The Ansel thing came about… I was doing an audition with him, and our choreographer [it was his idea and he said]“Why don’t you ask him what song he knows by heart?” We completely sprang it on him. “What song could you lipsync right now?” And [Ansel] said “Easy” by The Commodores and I was so taken aback that a twenty year old [at the time]was suggesting this. I said, “That’s interesting. How do you know that song?” He said, “A relative gave it to me on a playlist and I love it.” In the next draft of the script, I wrote that into the movie. The whole thing of “Easy” being the song he plays in the junkyard and it being the song his mother sang, that didn’t exist in the first draft of the script.
I loved the separation you create between Ansel’s character and Lily James’ character. She’s a normal person who works at a diner. And then there’s Baby’s life, the continuous shot of him going to get coffee and he’s avoiding people, but later, there’s that parallel as he starts to bump into people and reality sets in. That regularity, that normalcy was really great.
At the start of the movie, in the first two scenes, the first car chase and the coffee run, Ansel’s in his bubble. The movie is essentially about the tough realities of life and the crime puncturing the bubble. So whatever kind of bubble he put around himself and the idea of blinkering himself to the consequences of the crimes, that bubble’s going to pop. So you start the movie in his little fantasy world of being this badass getaway driver, but very quickly, the tough reality of the crime sort of starts to come into it. And that’s exactly right: when you see the two different coffee runs, the first one is joyous and then the second one he’s in a black mood, stomping down the street and knocks into somebody.
His journey began as a criminal. But he really wanted to be that regular guy.
Yeah, it’s sort of like the inverse of “Goodfellas.” Henry Hill has aspirations to become a gangster, but in this movie, Baby is already a gangster at the start of the movie and then has aspirations to be a regular Joe.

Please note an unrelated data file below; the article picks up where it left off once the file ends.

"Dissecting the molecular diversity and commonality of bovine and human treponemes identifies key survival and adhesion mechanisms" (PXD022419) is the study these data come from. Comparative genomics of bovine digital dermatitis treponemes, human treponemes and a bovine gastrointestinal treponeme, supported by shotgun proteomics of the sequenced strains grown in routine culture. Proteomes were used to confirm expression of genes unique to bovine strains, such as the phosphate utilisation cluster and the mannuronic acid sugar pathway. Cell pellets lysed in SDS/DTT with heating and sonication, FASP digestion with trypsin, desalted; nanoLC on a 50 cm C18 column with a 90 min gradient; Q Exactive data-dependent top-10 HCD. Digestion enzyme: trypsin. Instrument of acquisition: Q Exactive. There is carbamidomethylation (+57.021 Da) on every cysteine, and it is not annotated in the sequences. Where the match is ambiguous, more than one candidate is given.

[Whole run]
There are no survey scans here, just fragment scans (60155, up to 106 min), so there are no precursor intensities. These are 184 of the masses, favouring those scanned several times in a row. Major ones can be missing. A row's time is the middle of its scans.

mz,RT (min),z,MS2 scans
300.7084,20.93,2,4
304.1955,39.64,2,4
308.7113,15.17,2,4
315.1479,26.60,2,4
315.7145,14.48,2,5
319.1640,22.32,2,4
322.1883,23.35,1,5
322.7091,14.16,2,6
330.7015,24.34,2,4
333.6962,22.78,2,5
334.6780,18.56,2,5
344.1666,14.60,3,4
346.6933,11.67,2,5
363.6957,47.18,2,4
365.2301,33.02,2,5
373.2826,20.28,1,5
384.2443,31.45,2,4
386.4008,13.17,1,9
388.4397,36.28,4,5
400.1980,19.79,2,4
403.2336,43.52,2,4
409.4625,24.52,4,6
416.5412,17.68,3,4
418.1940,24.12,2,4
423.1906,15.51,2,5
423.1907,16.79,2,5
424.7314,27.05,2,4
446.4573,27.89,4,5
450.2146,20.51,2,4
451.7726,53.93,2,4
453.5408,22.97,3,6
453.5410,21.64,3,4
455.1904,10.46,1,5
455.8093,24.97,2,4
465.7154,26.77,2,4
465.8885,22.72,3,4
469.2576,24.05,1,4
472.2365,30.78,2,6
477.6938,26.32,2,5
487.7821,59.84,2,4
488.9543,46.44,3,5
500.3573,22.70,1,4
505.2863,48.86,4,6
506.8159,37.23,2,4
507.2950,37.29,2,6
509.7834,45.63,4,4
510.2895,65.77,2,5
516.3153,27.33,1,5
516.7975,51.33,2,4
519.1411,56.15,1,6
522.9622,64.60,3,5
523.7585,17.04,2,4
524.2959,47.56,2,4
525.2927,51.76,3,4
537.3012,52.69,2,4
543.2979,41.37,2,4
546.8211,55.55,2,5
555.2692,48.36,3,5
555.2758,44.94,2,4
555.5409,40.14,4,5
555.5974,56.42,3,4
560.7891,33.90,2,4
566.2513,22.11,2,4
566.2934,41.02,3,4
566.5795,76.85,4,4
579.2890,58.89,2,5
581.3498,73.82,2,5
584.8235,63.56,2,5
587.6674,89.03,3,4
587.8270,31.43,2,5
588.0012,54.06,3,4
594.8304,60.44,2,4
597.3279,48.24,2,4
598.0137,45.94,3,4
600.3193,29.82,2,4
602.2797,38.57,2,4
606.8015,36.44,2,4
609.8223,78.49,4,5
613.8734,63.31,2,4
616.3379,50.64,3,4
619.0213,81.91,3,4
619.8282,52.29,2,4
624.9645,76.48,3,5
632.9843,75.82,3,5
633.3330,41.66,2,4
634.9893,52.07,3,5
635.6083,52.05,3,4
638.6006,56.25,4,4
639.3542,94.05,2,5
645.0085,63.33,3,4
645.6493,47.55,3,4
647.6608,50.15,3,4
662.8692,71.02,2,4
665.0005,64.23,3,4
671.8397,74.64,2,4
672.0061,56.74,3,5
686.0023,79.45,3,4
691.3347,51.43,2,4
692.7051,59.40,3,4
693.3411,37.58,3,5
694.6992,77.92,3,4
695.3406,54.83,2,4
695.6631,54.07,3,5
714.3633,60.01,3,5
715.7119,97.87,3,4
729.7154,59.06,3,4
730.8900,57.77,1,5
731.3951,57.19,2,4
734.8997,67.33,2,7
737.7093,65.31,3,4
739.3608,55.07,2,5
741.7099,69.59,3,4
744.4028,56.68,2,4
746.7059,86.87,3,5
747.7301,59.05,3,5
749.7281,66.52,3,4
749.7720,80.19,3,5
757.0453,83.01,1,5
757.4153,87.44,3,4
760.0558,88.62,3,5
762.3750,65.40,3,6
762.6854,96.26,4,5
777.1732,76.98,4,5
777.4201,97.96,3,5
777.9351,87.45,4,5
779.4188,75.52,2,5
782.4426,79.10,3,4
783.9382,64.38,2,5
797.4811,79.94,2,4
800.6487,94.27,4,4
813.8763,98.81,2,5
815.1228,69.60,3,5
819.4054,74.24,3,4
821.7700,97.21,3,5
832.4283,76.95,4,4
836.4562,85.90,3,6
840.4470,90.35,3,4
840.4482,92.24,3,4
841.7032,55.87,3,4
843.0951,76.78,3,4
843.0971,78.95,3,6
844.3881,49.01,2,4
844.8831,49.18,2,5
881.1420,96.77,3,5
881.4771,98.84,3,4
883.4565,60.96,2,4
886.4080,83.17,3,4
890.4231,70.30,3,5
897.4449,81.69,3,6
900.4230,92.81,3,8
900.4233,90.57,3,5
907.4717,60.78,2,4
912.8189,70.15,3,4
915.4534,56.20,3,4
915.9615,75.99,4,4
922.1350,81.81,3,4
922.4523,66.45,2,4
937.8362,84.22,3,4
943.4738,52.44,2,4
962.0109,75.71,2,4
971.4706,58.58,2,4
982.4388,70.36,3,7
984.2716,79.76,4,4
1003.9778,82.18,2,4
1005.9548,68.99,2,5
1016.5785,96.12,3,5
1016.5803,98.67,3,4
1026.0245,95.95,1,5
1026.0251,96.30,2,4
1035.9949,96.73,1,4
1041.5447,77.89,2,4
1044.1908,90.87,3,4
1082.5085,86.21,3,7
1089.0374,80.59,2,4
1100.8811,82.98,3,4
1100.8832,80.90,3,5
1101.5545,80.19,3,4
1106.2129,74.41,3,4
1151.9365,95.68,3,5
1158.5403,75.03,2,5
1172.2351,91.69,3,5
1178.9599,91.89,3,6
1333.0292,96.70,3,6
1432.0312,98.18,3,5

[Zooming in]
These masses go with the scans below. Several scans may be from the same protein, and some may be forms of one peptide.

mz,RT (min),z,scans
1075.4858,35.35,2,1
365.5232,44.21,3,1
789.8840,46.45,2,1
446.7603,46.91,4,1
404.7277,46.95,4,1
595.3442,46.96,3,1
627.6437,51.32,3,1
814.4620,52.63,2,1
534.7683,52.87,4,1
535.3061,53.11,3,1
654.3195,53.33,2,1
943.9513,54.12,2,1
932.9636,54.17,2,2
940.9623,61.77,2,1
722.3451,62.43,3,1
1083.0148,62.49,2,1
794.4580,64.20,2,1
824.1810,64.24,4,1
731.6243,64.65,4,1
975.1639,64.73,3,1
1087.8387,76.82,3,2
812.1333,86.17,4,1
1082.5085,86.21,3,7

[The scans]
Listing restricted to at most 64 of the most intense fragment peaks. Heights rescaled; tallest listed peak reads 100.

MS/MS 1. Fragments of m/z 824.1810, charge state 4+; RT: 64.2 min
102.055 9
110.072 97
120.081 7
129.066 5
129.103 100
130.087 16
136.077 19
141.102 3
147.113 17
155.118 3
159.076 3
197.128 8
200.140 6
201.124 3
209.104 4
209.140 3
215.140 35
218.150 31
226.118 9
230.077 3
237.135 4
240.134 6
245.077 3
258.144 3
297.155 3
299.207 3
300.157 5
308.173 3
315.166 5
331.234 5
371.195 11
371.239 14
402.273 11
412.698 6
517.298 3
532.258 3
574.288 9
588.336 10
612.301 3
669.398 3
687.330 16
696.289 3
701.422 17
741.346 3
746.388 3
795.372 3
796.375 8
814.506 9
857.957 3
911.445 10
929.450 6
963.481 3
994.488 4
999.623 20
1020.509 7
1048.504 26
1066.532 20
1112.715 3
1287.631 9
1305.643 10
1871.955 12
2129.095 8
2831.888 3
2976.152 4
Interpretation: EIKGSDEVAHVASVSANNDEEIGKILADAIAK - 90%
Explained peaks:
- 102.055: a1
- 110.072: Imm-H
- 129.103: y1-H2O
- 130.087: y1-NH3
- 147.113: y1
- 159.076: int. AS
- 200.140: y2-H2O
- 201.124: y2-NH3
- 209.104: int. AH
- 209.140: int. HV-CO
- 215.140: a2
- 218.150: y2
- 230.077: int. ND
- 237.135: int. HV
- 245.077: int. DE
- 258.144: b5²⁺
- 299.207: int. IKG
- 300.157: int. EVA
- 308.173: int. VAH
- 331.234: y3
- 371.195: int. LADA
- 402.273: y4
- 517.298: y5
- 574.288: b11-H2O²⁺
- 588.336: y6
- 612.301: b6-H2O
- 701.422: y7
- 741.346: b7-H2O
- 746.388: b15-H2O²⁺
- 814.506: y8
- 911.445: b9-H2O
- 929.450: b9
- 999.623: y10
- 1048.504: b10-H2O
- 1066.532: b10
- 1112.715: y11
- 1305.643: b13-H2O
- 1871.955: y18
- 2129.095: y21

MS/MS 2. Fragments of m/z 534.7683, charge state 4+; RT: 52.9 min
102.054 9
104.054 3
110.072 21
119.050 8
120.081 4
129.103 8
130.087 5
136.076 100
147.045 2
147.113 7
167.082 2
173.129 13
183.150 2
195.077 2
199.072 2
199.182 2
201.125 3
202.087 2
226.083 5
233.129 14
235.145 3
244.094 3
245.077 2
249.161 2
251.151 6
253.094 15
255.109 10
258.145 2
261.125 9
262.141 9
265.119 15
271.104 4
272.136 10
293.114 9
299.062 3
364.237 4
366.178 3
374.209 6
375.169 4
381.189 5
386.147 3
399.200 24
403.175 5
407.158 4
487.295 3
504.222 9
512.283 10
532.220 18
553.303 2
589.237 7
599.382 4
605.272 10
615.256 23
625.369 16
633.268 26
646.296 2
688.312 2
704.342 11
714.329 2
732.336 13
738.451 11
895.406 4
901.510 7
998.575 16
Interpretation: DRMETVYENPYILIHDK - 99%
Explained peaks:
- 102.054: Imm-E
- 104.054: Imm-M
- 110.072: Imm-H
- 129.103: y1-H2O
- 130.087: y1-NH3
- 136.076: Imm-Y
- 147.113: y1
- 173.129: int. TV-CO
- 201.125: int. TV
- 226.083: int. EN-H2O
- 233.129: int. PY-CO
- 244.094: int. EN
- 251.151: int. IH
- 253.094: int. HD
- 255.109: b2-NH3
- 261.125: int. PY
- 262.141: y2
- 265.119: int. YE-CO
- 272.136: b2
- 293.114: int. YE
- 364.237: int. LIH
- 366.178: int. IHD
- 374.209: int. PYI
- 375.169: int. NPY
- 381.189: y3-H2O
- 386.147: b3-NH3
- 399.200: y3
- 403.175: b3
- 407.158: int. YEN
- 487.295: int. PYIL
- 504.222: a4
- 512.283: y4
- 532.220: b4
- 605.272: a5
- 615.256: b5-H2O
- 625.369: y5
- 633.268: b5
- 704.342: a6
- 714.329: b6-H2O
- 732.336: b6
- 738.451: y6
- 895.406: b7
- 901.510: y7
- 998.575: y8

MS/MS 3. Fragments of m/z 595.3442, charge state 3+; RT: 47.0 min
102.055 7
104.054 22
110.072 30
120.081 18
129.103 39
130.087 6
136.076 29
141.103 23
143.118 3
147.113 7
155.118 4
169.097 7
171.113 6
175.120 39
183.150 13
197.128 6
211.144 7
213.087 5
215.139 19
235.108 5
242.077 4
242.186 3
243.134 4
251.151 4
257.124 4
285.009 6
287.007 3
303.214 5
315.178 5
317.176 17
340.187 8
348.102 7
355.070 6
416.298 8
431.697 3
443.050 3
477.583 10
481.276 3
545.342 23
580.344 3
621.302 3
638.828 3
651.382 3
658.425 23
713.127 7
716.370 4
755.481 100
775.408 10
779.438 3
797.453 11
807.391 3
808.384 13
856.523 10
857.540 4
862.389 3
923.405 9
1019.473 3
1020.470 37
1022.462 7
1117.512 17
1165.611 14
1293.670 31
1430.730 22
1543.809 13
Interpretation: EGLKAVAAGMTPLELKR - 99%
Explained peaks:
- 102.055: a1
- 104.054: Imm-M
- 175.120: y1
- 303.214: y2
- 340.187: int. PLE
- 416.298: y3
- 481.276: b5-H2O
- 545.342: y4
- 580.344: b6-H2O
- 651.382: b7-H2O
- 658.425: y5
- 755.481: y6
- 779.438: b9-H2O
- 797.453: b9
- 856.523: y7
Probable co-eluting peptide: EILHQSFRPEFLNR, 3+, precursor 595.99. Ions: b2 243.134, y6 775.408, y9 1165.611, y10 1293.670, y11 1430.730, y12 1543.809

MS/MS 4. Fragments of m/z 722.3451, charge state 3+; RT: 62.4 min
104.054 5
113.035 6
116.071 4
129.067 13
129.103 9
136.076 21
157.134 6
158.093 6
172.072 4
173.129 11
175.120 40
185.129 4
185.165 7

How many times did you have to do the continuous shot [where Baby is getting coffee]to get it right?
It was the first day of the shoot, which is always good to start with something really ambitious [laughs]. I think it announces to the studio and to the cast and crew, “Ok, we’re not fuckin’ around” [laughs]. It was twenty eight takes. I think we shot a ten hour day, which they call French hours, where you basically don’t stop. The take that’s in the movie is take twenty one.
And were you shooting on film or digital?
Yeah, it was anamorphic, 35mm.
I read that Joe Loya had been in prison and you used him as a consultant. What did you learn from him that you were either doing wrong and needed to fix or that you injected into [the film]that you hadn’t thought of?
I basically interviewed a lot of ex-cons for this movie, both in London and in the States. Sometimes through research and sometimes directly, like with Joe. So I’ve met a few ex-cons, some of whom were getaway drivers. I already had the story worked out, so what was amazing was to sort of run-through scenarios and characters with him and he would find very quickly, and with every single scene, or with every single character, there’d be some real-life parallel. Whether it was something he’d done or somebody that he knew in prison. And we really started talking about the process that they go through. There’s bits, some dialogue, that are directly inspired by things Joe or some of his colleagues had said. The line that Jamie Foxx says: “No I’ve got enough demons making music up here [in his head].” Joe pretty much said that directly. It’d gone so well with Joe and he was so candid and resourceful in his details that we made him a script consultant. He’s also in the movie. He plays the security guard in the third heist.
“Baby Driver” is now playing in theaters.